Telomerase, shelterin proteins and various interacting factors, named non-shelterin proteins, are involved in the regulation of telomere length (TL). Altered expression of any of these telomere-associated genes can lead to telomere dysfunction, causing genomic instability and disease development. In this study, we investigated the expression profile of a set of non-shelterin genes involved in essential processes such as replication (RPA1), DNA damage repair pathways (MRE11-RAD50-NBS1) and stabilization of telomerase complex (DKC1), in 35 patients with monoclonal gammopathy of undetermined significance (MGUS) and 40 cases with multiple myeloma (MM). Results were correlated with hTERT expression, TL and clinical parameters. Overall, a significant increase in DKC1, RAD50, MRE11, NBS1 and RPA1 expression along with an upregulation of hTERT in MM compared with MGUS was observed (p≤0.032). Interestingly, in both entities high mRNA levels of non-shelterin genes were associated with short TLs and increased hTERT expression. Significant differences were observed for DKC1 in MM (p ≤0.026), suggesting an important role for this gene in the maintenance of short telomeres by telomerase in myeloma plasma cells. With regard to clinical associations, we observed a significant increase in DKC1, RAD50, MRE11 and RPA1 expression in MM cases with high bone marrow infiltration (p≤0.03) and a tendency towards cases with advanced ISS stage, providing the first evidence of non-shelterin genes associated to risk factors in MM. Taken together, our findings bring new insights into the intricate mechanisms by which telomere-associated proteins collaborate in the maintenance of plasma cells immortalization and suggest a role for the upregulation of these genes in the progression of the disease.

Penzo M, Ludovini V, Treré D, et al.
Dyskerin and TERC expression may condition survival in lung cancer patients.
Oncotarget. 2015; 6(25):21755-60 [PubMed] Free Access to Full Article Related Publications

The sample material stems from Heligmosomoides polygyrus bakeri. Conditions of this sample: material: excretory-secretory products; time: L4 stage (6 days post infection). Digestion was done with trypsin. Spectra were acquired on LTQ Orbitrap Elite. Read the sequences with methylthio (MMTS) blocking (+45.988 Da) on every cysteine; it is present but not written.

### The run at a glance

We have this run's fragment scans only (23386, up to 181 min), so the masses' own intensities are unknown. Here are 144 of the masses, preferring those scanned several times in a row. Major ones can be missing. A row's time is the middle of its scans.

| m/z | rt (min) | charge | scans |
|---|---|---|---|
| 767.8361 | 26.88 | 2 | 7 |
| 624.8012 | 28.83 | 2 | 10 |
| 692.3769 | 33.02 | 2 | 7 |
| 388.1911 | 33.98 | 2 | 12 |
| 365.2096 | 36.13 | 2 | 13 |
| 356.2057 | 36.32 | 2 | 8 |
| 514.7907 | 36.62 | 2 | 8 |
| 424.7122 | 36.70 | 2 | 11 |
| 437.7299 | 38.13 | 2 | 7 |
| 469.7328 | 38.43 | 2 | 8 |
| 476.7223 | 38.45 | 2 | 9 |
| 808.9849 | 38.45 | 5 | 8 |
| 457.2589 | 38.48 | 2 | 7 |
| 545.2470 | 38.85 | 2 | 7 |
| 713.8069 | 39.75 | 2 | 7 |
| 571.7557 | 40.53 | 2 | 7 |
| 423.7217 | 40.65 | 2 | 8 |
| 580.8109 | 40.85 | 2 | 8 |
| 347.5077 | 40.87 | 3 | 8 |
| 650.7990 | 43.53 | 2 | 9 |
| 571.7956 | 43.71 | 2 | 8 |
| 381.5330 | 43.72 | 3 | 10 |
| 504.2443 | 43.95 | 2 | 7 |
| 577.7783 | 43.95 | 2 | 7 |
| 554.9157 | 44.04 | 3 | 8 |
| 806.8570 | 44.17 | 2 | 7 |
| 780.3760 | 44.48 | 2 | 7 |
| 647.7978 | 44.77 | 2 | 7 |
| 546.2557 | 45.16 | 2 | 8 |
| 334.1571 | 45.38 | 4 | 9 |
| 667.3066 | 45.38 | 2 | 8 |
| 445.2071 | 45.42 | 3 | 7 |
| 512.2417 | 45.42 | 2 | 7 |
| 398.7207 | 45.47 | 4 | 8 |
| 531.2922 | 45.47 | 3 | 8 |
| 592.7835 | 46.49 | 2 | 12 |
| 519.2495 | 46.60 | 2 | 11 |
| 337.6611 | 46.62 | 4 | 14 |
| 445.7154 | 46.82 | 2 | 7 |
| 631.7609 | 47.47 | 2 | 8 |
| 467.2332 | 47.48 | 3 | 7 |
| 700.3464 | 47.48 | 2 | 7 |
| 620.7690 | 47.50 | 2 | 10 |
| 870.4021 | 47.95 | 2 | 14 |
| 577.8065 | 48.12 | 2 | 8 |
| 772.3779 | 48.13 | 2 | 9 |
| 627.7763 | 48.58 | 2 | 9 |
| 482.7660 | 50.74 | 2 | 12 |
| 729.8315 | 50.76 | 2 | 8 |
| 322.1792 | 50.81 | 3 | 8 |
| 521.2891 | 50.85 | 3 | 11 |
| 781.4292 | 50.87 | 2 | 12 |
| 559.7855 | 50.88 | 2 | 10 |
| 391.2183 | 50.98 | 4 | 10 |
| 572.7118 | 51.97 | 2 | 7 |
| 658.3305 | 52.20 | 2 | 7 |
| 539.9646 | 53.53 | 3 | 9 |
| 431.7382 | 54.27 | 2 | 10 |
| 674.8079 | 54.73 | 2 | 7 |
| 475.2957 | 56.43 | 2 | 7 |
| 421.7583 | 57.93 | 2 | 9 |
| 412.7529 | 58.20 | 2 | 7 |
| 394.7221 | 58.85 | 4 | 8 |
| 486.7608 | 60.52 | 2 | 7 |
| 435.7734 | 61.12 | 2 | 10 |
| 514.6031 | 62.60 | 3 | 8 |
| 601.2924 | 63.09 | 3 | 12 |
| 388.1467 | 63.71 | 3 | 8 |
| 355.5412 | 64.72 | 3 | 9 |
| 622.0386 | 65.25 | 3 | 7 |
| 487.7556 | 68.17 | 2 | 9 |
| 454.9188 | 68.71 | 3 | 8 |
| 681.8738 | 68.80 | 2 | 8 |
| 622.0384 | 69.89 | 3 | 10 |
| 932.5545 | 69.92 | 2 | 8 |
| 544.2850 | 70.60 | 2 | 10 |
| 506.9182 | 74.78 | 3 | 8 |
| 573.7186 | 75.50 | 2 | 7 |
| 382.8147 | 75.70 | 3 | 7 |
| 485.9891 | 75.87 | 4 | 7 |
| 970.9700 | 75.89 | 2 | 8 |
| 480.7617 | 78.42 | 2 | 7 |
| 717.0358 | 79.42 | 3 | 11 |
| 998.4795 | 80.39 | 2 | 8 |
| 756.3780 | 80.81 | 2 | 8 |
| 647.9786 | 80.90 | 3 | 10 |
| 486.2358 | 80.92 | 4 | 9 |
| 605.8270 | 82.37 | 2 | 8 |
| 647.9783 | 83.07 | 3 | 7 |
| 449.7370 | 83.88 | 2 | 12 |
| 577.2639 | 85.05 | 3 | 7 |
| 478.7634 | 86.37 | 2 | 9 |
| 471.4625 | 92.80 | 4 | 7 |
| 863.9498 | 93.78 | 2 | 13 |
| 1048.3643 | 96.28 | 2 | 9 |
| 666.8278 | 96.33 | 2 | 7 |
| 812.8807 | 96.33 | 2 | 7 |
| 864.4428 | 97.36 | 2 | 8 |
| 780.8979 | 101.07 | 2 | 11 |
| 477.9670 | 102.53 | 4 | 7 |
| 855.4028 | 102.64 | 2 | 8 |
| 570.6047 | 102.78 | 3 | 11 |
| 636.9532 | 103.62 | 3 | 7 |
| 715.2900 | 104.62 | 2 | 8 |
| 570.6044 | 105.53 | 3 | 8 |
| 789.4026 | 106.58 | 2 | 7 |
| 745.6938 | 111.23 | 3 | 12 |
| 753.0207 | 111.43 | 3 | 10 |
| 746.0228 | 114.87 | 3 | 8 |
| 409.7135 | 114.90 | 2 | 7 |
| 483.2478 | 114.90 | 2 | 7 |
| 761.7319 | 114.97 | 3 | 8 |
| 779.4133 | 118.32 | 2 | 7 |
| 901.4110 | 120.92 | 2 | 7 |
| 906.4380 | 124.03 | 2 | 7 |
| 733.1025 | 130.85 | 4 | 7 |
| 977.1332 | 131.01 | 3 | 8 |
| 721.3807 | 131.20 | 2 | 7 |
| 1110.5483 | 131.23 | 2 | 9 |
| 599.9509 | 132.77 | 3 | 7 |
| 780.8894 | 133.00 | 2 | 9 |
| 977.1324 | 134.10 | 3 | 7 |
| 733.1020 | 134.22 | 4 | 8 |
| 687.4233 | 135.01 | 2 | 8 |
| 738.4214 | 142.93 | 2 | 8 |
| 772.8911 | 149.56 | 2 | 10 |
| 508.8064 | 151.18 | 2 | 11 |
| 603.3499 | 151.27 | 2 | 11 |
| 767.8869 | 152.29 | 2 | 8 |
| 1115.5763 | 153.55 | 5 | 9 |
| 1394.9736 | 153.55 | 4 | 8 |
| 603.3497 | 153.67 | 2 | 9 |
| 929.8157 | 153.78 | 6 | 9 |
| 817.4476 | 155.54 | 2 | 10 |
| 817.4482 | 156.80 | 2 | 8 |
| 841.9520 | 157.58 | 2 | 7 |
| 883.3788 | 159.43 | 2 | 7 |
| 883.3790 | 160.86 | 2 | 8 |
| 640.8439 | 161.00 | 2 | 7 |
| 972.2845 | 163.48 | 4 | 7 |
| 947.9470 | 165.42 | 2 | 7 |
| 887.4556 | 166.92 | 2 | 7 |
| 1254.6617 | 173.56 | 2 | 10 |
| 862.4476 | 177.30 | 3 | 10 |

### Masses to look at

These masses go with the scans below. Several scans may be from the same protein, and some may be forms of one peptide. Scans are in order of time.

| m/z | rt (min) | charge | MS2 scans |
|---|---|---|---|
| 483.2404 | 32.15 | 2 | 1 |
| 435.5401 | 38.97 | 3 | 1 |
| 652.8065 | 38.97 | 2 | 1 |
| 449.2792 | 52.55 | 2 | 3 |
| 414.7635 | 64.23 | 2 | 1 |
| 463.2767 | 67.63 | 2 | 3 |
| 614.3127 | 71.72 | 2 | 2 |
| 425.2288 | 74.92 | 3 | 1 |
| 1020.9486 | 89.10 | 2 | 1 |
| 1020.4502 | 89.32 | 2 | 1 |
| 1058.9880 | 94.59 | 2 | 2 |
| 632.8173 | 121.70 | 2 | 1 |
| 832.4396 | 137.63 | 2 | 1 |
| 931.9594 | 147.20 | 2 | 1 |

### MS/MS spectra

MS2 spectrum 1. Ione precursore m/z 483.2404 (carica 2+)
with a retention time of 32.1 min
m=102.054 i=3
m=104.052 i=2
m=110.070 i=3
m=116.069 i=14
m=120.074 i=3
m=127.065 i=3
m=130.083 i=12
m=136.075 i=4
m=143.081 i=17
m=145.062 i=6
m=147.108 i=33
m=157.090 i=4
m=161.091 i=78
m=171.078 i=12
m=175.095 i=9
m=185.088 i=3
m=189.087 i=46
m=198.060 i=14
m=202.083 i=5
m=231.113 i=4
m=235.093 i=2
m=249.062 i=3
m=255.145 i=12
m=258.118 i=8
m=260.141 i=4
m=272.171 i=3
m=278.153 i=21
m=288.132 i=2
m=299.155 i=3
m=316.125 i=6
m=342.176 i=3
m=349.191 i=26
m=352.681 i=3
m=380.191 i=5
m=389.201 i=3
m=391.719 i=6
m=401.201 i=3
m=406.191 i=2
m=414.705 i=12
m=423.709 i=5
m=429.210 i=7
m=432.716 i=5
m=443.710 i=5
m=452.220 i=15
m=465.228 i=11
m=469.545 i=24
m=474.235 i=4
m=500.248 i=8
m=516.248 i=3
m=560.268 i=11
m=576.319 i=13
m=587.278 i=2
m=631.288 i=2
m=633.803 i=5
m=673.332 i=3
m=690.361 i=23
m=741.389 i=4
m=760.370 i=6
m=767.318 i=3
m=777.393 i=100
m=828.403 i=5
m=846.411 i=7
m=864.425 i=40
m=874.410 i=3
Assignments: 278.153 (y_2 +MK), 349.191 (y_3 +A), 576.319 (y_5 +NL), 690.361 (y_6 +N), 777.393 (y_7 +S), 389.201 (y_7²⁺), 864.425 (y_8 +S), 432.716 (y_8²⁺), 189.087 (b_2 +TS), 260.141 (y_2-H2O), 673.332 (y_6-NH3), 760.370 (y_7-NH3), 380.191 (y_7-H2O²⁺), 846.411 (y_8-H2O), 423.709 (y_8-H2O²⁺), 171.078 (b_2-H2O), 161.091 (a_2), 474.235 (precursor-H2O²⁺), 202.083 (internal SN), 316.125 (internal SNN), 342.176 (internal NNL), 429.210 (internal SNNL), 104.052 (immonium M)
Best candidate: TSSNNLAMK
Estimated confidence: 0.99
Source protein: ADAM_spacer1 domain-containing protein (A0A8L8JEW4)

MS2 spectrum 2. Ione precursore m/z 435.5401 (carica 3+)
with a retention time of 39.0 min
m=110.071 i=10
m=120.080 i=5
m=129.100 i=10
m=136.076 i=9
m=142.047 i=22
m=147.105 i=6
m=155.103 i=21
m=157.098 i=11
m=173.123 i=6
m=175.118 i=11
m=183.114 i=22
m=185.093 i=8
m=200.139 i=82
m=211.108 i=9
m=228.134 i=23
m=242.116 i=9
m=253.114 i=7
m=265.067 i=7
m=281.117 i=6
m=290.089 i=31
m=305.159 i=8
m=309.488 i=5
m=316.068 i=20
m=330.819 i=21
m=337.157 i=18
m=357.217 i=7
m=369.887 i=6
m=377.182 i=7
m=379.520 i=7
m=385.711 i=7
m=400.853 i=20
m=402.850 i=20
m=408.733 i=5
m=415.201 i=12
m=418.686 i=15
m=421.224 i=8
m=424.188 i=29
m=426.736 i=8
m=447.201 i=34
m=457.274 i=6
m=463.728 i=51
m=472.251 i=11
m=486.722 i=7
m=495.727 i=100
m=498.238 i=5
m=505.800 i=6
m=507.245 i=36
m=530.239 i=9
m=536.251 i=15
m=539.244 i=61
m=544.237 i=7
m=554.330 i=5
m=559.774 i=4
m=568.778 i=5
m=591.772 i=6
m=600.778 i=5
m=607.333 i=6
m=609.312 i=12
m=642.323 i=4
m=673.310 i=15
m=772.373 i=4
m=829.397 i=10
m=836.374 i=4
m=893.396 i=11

Dyskerin mediates both the modification of uridine on ribosomal and small nuclear RNAs and the stabilization of the telomerase RNA component (TERC). In human tumors dyskerin expression was found to be associated with both rRNA modification and TERC levels. Moreover, dyskerin overexpression has been linked to unfavorable prognosis in a variety of tumor types, however an explanation for the latter association is not available. To clarify this point, we analyzed the connection between dyskerin expression, TERC levels and clinical outcome in two series of primary lung cancers, differing for the presence of TERC gene amplification, a genetic alteration inducing strong TERC overexpression. TERC levels were significantly higher in tumors bearing TERC gene amplification (P = 0.017). In addition, the well-established association between dyskerin expression and TERC levels was observed only in the series without TERC gene amplification (P = 0.003), while it was not present in TERC amplified tumors (P = 0.929). Similarly, the association between dyskerin expression and survival was found in cases not bearing TERC gene amplification (P = 0.009) and was not observed in TERC amplified tumors (P = 0.584). These results indicate that the influence of dyskerin expression on tumor clinical outcome is linked to its role on the maintenance of high levels of TERC.

Babushok DV, Bessler M
Genetic predisposition syndromes: when should they be considered in the work-up of MDS?
Best Pract Res Clin Haematol. 2015; 28(1):55-68 [PubMed] Free Access to Full Article Related Publications
Myelodysplastic syndromes (MDS) are clonal hematopoietic disorders characterized by cytopenias, ineffective hematopoiesis, myelodysplasia, and an increased risk of acute myeloid leukemia (AML). While sporadic MDS is primarily a disease of the elderly, MDS in children and young and middle-aged adults is frequently associated with underlying genetic predisposition syndromes. In addition to the classic hereditary bone marrow failure syndromes (BMFS) such as Fanconi Anemia and Dyskeratosis Congenita, in recent years there has been an increased awareness of non-syndromic familial MDS/AML predisposition syndromes such as those caused by mutations in GATA2, RUNX1, CEBPA, and SRP72 genes. Here, we will discuss the importance of recognizing an underlying genetic predisposition syndrome a patient with MDS, will review clinical scenarios when genetic predisposition should be considered, and will provide a practical overview of the common BMFS and familial MDS/AML syndromes which may be encountered in adult patients with MDS.

Zhang MY, Keel SB, Walsh T, et al.
Genomic analysis of bone marrow failure and myelodysplastic syndromes reveals phenotypic and diagnostic complexity.
Haematologica. 2015; 100(1):42-8 [PubMed] Free Access to Full Article Related Publications